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ASIA-PACIFIC POPIN BULLETIN. 1992 Jun; 4(2):13-7.The ability to access and use information is increasingly becoming a crucial determinant of a country's ability to achieve sustainable socioeconomic development. Countries which are able to manage and utilize data and information have a competitive advantage over other nations. Countries which fail to tap into the growing global knowledge base, develop a complementary local knowledge base, promote the dissemination and use of knowledge, and invest in institutional and technical human capital will, however, simply remain or fall behind the competition. Many developing countries lack appropriate strategy, financial support for information centers and networks, timely adoption and use of new technology, adequate telecommunications infrastructure, and coordination at national and regional levels. Further, telecommunications services are costly, research on user group behavior is inadequate, few technically skilled people are available, and governments fail to recognize the importance of joining international information networks. Policy development, maternal-child health and family planning, and information, education, and communication are 3 of the most significant population issues worldwide. To best address these issues, international development agencies are urged to veer from providing capital and to directly support greater access to information and enhanced knowledge leading to sustainable national development. Thus far the UN has helped create global information systems in certain areas, and regional cooperative information systems are being developed. ESCAP has taken the lead in Asia and the Pacific. Gradually, population libraries and information centers are becoming computerized. Greater effort is recommended to recover costs for services and products. Further, donors and country organizations should stress that information is only useful as far as it is used.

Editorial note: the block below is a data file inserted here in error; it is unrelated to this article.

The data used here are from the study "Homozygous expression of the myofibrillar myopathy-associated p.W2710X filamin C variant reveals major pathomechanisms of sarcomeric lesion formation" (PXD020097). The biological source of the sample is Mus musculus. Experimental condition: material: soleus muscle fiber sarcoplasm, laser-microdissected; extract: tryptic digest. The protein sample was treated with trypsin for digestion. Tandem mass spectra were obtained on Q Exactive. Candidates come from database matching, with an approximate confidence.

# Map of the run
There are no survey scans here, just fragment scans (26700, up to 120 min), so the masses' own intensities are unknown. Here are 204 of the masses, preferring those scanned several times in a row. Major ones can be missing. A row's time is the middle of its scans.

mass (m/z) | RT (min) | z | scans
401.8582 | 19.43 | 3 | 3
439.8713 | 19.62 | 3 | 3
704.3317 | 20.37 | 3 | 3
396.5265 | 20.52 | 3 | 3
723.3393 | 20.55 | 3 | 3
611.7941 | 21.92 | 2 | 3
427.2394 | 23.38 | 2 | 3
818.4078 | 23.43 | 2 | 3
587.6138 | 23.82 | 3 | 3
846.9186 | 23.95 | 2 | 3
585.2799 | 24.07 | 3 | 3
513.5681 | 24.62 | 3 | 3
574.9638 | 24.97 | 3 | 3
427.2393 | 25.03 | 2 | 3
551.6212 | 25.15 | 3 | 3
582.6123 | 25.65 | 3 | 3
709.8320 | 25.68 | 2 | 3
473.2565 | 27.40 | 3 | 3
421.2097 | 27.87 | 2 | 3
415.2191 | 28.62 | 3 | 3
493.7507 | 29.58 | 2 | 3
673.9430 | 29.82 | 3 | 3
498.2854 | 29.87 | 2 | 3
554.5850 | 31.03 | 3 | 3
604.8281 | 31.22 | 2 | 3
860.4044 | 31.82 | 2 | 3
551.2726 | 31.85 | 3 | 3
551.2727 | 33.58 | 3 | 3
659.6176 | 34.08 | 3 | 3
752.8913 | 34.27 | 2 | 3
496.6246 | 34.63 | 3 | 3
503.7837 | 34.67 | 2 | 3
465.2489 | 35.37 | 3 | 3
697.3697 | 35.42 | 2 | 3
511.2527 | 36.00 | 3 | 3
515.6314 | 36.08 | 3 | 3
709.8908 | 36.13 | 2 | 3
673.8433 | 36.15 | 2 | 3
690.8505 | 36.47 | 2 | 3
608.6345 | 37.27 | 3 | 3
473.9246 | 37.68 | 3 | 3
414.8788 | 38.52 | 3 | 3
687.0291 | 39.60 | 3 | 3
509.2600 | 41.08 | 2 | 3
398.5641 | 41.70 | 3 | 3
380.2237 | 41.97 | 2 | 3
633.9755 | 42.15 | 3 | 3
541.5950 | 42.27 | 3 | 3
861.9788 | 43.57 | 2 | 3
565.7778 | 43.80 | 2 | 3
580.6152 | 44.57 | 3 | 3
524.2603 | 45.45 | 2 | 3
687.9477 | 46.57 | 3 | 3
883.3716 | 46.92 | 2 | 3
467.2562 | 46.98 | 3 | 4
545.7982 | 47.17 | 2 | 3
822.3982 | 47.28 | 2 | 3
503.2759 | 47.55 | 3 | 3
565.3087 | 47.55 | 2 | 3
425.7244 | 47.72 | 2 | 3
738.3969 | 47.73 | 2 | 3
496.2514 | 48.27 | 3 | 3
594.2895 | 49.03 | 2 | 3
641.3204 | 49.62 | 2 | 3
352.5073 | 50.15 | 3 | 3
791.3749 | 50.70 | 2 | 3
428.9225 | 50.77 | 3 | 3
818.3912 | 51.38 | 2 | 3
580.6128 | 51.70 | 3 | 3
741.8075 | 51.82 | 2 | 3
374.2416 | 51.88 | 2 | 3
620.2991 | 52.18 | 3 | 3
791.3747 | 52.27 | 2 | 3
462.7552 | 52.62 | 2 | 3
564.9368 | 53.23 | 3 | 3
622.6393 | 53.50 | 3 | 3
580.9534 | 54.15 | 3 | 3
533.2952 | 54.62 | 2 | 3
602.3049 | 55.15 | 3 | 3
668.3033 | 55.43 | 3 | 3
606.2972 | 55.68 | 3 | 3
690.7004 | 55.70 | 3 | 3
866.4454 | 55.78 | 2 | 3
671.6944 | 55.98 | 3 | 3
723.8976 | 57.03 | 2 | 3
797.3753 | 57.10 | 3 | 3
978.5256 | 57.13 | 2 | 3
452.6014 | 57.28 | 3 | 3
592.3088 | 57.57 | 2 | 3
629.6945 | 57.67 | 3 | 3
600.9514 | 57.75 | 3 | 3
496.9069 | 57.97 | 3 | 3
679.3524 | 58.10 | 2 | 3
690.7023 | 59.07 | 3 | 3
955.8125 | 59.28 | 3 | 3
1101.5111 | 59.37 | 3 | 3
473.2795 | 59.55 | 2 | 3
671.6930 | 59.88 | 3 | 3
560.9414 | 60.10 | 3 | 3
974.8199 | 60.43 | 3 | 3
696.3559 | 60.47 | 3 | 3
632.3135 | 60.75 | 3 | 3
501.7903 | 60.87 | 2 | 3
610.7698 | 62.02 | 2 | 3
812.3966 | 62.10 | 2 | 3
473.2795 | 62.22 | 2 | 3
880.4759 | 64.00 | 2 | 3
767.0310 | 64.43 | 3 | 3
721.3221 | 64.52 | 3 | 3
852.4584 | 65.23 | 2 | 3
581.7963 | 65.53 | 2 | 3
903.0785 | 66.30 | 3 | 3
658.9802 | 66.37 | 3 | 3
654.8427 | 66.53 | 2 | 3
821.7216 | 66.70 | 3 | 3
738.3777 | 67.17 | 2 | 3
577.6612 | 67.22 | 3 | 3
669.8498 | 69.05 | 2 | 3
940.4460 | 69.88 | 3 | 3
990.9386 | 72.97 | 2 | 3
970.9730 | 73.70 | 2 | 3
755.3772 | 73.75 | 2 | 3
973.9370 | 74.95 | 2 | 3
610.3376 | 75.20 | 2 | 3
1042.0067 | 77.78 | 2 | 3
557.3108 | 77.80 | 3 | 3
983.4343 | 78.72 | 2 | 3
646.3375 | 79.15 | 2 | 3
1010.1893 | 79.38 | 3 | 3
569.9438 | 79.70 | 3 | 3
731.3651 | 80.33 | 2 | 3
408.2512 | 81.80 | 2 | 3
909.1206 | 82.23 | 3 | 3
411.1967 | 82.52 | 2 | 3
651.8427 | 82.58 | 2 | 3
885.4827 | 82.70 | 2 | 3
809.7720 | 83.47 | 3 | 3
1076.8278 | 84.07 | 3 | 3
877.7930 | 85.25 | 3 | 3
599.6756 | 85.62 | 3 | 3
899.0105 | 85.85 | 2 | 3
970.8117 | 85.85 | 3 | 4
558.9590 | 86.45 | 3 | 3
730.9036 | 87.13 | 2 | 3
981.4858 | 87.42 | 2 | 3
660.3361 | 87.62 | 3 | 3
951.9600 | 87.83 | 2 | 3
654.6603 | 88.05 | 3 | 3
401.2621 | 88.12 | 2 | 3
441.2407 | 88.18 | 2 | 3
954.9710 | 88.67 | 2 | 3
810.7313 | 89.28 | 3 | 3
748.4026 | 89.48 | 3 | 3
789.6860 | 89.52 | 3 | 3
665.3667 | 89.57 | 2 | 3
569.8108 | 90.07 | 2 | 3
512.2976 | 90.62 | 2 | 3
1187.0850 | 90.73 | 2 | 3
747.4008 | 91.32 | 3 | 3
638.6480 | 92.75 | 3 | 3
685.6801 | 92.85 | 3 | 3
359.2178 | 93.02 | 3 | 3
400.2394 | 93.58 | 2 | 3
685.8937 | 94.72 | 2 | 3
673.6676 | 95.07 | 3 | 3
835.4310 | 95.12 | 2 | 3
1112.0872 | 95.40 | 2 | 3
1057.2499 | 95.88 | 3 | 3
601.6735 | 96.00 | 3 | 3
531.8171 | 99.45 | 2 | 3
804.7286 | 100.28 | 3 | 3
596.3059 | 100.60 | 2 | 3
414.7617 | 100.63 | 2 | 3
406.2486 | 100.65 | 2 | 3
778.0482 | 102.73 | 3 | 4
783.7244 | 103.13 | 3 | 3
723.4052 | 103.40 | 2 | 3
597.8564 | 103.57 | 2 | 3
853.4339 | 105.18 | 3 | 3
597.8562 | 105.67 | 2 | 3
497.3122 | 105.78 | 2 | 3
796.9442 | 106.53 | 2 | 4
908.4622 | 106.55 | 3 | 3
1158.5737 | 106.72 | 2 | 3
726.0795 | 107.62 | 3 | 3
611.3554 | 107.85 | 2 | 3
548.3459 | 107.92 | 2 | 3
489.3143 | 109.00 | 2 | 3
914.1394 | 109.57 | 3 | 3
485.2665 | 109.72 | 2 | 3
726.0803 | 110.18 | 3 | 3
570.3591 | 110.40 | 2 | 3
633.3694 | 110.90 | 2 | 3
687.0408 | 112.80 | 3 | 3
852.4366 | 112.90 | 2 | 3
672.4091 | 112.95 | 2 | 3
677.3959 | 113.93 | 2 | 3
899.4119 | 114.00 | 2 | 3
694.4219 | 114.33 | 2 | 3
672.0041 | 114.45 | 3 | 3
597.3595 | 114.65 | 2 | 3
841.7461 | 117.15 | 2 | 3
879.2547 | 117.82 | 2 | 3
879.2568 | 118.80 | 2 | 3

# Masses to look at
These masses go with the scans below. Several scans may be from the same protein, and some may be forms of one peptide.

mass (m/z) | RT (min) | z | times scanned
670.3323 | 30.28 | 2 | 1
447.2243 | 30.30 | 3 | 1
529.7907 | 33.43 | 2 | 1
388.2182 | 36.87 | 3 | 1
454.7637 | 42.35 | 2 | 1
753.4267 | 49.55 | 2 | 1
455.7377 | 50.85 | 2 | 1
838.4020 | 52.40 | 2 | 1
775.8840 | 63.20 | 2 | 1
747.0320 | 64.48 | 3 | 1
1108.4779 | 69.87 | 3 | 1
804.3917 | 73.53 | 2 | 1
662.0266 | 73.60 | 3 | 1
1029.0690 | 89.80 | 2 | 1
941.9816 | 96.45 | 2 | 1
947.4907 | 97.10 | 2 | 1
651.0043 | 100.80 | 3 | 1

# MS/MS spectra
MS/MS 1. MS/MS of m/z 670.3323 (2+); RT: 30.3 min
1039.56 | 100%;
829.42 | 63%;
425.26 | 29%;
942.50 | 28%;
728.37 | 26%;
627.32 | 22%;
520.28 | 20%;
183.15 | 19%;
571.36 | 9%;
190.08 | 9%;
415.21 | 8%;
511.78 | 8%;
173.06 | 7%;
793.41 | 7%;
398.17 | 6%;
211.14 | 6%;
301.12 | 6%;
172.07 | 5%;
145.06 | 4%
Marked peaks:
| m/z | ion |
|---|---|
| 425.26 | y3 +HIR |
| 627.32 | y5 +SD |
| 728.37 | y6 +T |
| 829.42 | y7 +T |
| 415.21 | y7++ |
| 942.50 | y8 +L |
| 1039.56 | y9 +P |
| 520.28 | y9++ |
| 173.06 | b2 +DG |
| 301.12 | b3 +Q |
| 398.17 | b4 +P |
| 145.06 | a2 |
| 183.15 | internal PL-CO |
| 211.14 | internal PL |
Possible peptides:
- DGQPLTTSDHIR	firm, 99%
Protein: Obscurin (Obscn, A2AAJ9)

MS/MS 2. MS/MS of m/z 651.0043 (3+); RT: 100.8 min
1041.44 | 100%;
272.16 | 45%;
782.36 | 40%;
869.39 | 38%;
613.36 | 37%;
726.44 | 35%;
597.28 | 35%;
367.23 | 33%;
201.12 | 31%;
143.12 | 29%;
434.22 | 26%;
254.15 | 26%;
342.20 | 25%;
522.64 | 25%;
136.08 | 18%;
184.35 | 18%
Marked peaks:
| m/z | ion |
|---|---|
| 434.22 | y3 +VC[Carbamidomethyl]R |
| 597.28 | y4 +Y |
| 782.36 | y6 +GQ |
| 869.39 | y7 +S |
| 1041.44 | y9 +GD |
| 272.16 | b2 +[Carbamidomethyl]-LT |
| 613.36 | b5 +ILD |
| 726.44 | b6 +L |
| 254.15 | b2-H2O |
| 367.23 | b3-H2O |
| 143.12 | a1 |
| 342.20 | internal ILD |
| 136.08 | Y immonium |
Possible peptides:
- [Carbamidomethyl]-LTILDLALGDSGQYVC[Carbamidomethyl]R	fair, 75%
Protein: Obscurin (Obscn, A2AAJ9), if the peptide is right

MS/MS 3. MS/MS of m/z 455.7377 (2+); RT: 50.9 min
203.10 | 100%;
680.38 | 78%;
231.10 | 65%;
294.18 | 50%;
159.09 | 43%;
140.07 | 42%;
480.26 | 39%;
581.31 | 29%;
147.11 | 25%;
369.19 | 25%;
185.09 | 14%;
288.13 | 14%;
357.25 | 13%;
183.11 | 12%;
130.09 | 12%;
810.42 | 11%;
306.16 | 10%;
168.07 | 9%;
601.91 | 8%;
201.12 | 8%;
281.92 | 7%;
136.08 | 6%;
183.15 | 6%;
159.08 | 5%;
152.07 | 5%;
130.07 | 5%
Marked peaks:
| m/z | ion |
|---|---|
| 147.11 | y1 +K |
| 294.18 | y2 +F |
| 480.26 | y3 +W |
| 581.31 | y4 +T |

In: Management information systems and microcomputers in primary health care, edited by Ronald G. Wilson, Barbara E. Echols, John H. Bryant, and Alexandre Abrantes. Geneva, Switzerland, Aga Khan Foundation, 1988. 17-20.A wide array of issues must be addressed if the development and use of management information system (MIS) and microcomputers are to improve management of primary health care (PHC) programs and increase the equity and cost-effectiveness of PHC. These issues include: specification of the purpose and objectives of MIS at community and district levels; distinquishing types of information required; the understanding of organizational issues that must be resolved as a result of introducing MIS; the practical definition of the most useful indicators of program effectiveness and efficiency; the specification and monitoring of data collection, compilation, and analysis requirements and procedures; procedures for generating and using processed MIS data and management information; the PHC program's capacity to absorb technological innovations; and personnel requirements. The need for improved data systems must be recognized. Data quality and systematic flow of information must be ensured from the field level upwards, and minimum information requirements need to be defined. The success of any MIS is heavily dependent on feedback of the data collected. Unless staff at all levels of a PHC program understand the importance of the data they are collecting, the value and use of the information system will be negligible. Examples of the Egyptian government's National Health Information System and the role of the World Bank are used to show how MIS and microcomputer can be introduced and used in PHC.